I know I can be a better rider. But to be that, I have to check all the boxes. And I don’t always do that. In fact, I usually only check the boxes that are easily checked. Riding a lot is fun. But it isn’t really training. It’s playing. Playing is easy, and although it’s often mistaken for training, it’s not the same thing. Training hurts. A lot. It’s often tedious, boring, and nothing at all like playing. But it’s the only way to get better, faster. Training is also eating right, being lean and light, and getting adequate rest. Empty box. Empty box. Empty box.I like the analogy of boxes that need to be checked, with empty boxes representing failure to accomplish the task at hand or neglecting to push ourselves to do the hardest things. I started thinking about the empty boxes in my life. This prompted a train of thoughts about different goals I have set and various promises I have made to myself. I questioned how many boxes are unchecked, and how many excuses, distractions, and acts of laziness I have offered to myself to try and explain why some of the boxes are unchecked.
Upon inspection, some of my unchecked boxes exist because I have been more focused on keeping promises I've made to others, not the ones I've made to just myself. As humans we often value public accountability over private accountability. If I make a promise to someone else and don't keep it, I could face a loss of credibility, embarrassment, or other uncomfortable consequences. If I make a promise only to myself, that promise is easier to break, right? Without disappointing others, I only disappoint myself, and I can easily brush that aside, right? Or, if I have boxes unchecked in my life, am I lying to myself? What negative consequences would come from that? Oprah Winfrey had this to say on the subject:
Real integrity is doing the right thing, knowing that nobody’s going to know whether you did it or not.I think this is the very core question of integrity...keeping the promises I make to myself (because it is the right thing to do), especially when there is no one else to hold me accountable to that promise except myself. In his article 5 Ways to Train Yourself to Be a Great Leader, Marc Sanborn says this:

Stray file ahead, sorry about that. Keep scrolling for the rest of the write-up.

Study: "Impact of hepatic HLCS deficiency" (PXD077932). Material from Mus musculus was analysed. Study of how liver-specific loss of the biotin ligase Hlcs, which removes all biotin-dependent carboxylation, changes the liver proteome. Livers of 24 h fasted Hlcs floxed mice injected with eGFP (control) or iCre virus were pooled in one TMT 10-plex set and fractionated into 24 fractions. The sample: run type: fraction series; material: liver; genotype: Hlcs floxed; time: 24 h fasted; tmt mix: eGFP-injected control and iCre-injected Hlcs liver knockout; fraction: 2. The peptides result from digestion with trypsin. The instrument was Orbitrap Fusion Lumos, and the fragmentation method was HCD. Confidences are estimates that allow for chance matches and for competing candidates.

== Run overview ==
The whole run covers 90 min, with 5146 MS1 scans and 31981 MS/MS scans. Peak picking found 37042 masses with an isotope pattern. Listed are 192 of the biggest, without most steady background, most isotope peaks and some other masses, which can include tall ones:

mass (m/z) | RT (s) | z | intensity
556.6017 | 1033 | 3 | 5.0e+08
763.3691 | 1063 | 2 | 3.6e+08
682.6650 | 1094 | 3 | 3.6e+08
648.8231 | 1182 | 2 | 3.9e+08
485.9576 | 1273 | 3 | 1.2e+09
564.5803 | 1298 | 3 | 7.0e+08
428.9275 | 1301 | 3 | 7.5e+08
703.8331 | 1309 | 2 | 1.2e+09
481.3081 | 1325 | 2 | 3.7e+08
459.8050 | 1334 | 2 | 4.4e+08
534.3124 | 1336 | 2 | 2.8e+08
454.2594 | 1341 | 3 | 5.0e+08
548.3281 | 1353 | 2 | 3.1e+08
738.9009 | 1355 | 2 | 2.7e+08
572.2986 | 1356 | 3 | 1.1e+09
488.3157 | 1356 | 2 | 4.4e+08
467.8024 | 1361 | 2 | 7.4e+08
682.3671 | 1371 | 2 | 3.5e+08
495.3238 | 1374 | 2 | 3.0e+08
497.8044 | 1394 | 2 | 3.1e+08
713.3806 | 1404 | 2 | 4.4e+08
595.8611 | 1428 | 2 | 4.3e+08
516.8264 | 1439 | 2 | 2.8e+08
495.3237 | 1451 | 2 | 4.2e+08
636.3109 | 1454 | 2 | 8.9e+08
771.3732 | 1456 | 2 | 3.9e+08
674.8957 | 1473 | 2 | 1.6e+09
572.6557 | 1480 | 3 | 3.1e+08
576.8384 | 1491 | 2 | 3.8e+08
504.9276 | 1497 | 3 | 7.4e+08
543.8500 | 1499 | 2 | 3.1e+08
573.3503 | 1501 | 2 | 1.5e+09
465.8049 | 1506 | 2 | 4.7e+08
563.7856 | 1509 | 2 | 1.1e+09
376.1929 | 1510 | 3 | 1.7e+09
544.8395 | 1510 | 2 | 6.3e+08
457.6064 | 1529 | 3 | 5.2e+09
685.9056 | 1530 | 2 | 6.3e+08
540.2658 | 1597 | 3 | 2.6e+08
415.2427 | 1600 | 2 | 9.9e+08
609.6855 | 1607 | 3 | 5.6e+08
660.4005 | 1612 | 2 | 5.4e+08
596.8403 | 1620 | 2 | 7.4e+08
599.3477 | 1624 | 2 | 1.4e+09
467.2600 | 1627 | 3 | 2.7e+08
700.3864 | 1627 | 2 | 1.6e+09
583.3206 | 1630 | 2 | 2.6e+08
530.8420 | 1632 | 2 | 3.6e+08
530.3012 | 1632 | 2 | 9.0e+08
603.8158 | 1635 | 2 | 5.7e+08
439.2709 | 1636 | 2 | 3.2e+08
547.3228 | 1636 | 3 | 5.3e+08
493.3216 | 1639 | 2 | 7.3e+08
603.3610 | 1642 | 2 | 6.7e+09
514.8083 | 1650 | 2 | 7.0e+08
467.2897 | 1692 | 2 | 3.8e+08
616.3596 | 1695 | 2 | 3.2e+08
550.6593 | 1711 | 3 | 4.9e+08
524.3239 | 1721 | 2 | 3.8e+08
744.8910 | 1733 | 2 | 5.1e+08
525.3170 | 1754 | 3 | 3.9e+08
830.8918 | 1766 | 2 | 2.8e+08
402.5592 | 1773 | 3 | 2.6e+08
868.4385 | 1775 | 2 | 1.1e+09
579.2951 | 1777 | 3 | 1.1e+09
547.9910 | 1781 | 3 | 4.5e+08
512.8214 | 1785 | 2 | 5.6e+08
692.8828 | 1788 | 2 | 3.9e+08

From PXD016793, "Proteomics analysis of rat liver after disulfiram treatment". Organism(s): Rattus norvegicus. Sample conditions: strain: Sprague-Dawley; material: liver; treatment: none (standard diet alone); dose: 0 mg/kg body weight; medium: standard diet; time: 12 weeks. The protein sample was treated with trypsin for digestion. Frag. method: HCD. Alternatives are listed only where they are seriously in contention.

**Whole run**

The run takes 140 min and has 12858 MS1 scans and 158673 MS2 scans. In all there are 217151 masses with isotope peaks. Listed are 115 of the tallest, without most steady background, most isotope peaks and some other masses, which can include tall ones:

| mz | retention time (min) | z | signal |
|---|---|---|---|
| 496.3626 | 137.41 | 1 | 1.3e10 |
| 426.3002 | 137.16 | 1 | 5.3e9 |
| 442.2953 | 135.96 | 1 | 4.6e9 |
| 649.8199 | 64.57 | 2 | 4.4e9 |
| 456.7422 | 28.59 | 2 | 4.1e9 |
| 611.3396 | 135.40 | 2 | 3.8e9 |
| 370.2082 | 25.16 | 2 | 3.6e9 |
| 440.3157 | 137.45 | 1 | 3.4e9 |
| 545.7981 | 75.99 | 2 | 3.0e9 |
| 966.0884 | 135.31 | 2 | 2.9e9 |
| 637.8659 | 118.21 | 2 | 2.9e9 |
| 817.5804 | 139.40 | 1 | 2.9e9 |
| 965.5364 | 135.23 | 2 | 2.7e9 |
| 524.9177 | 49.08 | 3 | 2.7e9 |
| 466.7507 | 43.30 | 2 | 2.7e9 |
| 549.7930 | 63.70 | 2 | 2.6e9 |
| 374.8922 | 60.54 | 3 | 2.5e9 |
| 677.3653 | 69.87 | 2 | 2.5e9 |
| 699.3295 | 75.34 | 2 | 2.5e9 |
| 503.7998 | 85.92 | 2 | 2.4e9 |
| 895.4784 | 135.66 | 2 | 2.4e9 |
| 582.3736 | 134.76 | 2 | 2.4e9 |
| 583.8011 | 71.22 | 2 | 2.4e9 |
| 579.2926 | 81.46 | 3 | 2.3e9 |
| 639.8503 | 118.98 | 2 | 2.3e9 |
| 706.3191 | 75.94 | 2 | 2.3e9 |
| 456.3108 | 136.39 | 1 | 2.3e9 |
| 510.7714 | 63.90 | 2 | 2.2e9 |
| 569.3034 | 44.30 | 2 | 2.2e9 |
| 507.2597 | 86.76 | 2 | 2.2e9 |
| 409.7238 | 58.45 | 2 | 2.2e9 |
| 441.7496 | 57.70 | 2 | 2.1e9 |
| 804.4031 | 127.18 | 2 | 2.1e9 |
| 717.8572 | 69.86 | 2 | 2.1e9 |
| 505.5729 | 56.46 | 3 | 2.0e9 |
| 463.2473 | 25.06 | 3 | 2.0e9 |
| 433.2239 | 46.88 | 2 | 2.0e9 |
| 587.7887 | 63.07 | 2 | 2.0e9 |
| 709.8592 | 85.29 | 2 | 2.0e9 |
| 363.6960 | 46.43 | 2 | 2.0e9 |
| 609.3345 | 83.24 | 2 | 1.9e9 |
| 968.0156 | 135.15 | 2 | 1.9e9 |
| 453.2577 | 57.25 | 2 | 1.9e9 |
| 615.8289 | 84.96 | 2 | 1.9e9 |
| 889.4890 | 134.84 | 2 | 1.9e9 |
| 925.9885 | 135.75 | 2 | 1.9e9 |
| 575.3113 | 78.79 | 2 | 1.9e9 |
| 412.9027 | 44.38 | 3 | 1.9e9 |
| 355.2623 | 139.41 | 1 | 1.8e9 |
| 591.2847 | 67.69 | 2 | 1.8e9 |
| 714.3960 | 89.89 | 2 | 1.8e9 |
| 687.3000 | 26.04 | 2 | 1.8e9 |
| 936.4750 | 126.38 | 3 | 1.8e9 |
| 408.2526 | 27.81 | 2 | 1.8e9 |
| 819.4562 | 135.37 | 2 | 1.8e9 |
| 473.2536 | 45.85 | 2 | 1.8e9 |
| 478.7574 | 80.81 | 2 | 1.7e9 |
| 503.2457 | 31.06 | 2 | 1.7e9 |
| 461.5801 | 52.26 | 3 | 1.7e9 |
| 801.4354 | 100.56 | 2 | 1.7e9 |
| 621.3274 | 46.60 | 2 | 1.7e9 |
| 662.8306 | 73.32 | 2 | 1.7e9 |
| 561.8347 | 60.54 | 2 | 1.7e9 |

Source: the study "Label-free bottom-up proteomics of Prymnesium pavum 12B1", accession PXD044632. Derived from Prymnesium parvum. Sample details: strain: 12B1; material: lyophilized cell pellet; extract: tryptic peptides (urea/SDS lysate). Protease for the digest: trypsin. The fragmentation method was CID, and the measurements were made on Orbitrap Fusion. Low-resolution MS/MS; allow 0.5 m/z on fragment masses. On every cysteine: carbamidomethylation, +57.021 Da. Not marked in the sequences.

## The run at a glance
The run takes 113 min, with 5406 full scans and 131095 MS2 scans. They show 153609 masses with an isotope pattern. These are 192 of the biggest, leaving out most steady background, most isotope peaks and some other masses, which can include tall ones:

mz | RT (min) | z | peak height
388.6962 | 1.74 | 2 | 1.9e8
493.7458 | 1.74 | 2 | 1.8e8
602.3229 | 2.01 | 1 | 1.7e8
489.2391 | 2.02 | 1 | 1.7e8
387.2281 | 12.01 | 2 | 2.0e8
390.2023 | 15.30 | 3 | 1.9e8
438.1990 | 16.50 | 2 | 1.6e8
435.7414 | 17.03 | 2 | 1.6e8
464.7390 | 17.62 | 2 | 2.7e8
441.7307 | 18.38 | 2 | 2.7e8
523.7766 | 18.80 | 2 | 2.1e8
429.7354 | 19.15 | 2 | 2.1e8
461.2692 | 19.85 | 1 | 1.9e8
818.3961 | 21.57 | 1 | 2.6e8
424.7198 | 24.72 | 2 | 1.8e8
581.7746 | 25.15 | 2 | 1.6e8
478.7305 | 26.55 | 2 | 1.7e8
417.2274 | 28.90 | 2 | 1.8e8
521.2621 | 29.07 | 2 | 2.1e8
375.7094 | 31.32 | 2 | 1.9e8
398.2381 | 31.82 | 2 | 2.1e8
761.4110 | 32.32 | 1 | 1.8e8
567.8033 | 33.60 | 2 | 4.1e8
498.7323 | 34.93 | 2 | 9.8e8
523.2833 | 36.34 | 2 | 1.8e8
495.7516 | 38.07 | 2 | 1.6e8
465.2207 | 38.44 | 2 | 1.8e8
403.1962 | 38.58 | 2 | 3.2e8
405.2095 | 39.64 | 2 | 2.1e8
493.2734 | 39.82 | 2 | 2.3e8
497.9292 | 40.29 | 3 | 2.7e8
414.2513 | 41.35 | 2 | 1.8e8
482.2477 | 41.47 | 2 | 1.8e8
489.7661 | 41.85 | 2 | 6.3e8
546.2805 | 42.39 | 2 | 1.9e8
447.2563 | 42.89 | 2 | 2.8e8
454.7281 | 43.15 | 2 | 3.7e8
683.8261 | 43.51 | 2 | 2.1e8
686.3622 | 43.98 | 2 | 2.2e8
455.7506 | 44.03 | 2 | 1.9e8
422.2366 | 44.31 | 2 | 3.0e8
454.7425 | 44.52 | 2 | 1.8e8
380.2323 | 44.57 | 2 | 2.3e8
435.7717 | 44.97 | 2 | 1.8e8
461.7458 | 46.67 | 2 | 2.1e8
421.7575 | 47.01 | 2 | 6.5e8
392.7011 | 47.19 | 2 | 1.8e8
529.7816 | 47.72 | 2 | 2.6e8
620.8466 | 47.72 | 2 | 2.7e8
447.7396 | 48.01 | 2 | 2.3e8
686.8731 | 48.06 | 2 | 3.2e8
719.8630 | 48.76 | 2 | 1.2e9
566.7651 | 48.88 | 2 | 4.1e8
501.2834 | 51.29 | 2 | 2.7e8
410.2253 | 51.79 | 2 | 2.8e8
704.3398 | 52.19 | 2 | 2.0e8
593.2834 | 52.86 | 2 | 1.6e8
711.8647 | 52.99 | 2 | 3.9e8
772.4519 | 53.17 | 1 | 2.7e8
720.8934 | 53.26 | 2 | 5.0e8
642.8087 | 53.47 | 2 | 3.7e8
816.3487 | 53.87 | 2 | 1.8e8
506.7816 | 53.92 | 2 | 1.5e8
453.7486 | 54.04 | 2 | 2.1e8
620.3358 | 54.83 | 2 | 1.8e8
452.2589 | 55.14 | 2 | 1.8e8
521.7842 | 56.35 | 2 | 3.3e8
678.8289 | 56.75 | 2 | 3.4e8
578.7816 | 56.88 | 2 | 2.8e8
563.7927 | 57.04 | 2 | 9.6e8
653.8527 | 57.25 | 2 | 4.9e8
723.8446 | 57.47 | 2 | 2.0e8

Sometimes keeping promises can be challenging, if not downright painful. This commitment will develop discipline and integrity.So, keeping promises develops integrity. We have also established that promises made privately to ourselves are harder to keep since they lack any external accountability and associated consequences for failing to keep them. I would suggest that those who possess the highest and most meaningful level of integrity are those who are honest with themselves and keep the promises they make to themselves. Public integrity may not be enough if private integrity doesn't exist.
So what does private integrity look like? This is a person who is completely honest with themselves. They do not tell themselves they will run a marathon in the summer, and then start making excuses every day they fall behind their training schedule, ultimately dropping out of the race before it even starts. However, they don't just sit on the couch and refuse to ever make promises to improve themselves. People with integrity know they need to improve and get better to add value to their professions, become more meaningful to their families, and deliver more relevant service to others.
It is possible to appear to have integrity by keeping public promises only, but lacking honesty and accountability with ourselves would be a difficult "mis-alignment" to hide from others, especially those who know us well. Lying to ourselves undermines our integrity and our ability to keep promises to others.
I have had many unchecked boxes in my life, so I'm certainly not perfect at this. Yet the point remains the same: people with the highest level of integrity are those who place the highest priority on keeping the promises they make to themselves. We should aspire to this and seek to surround ourselves with others in the same pursuit.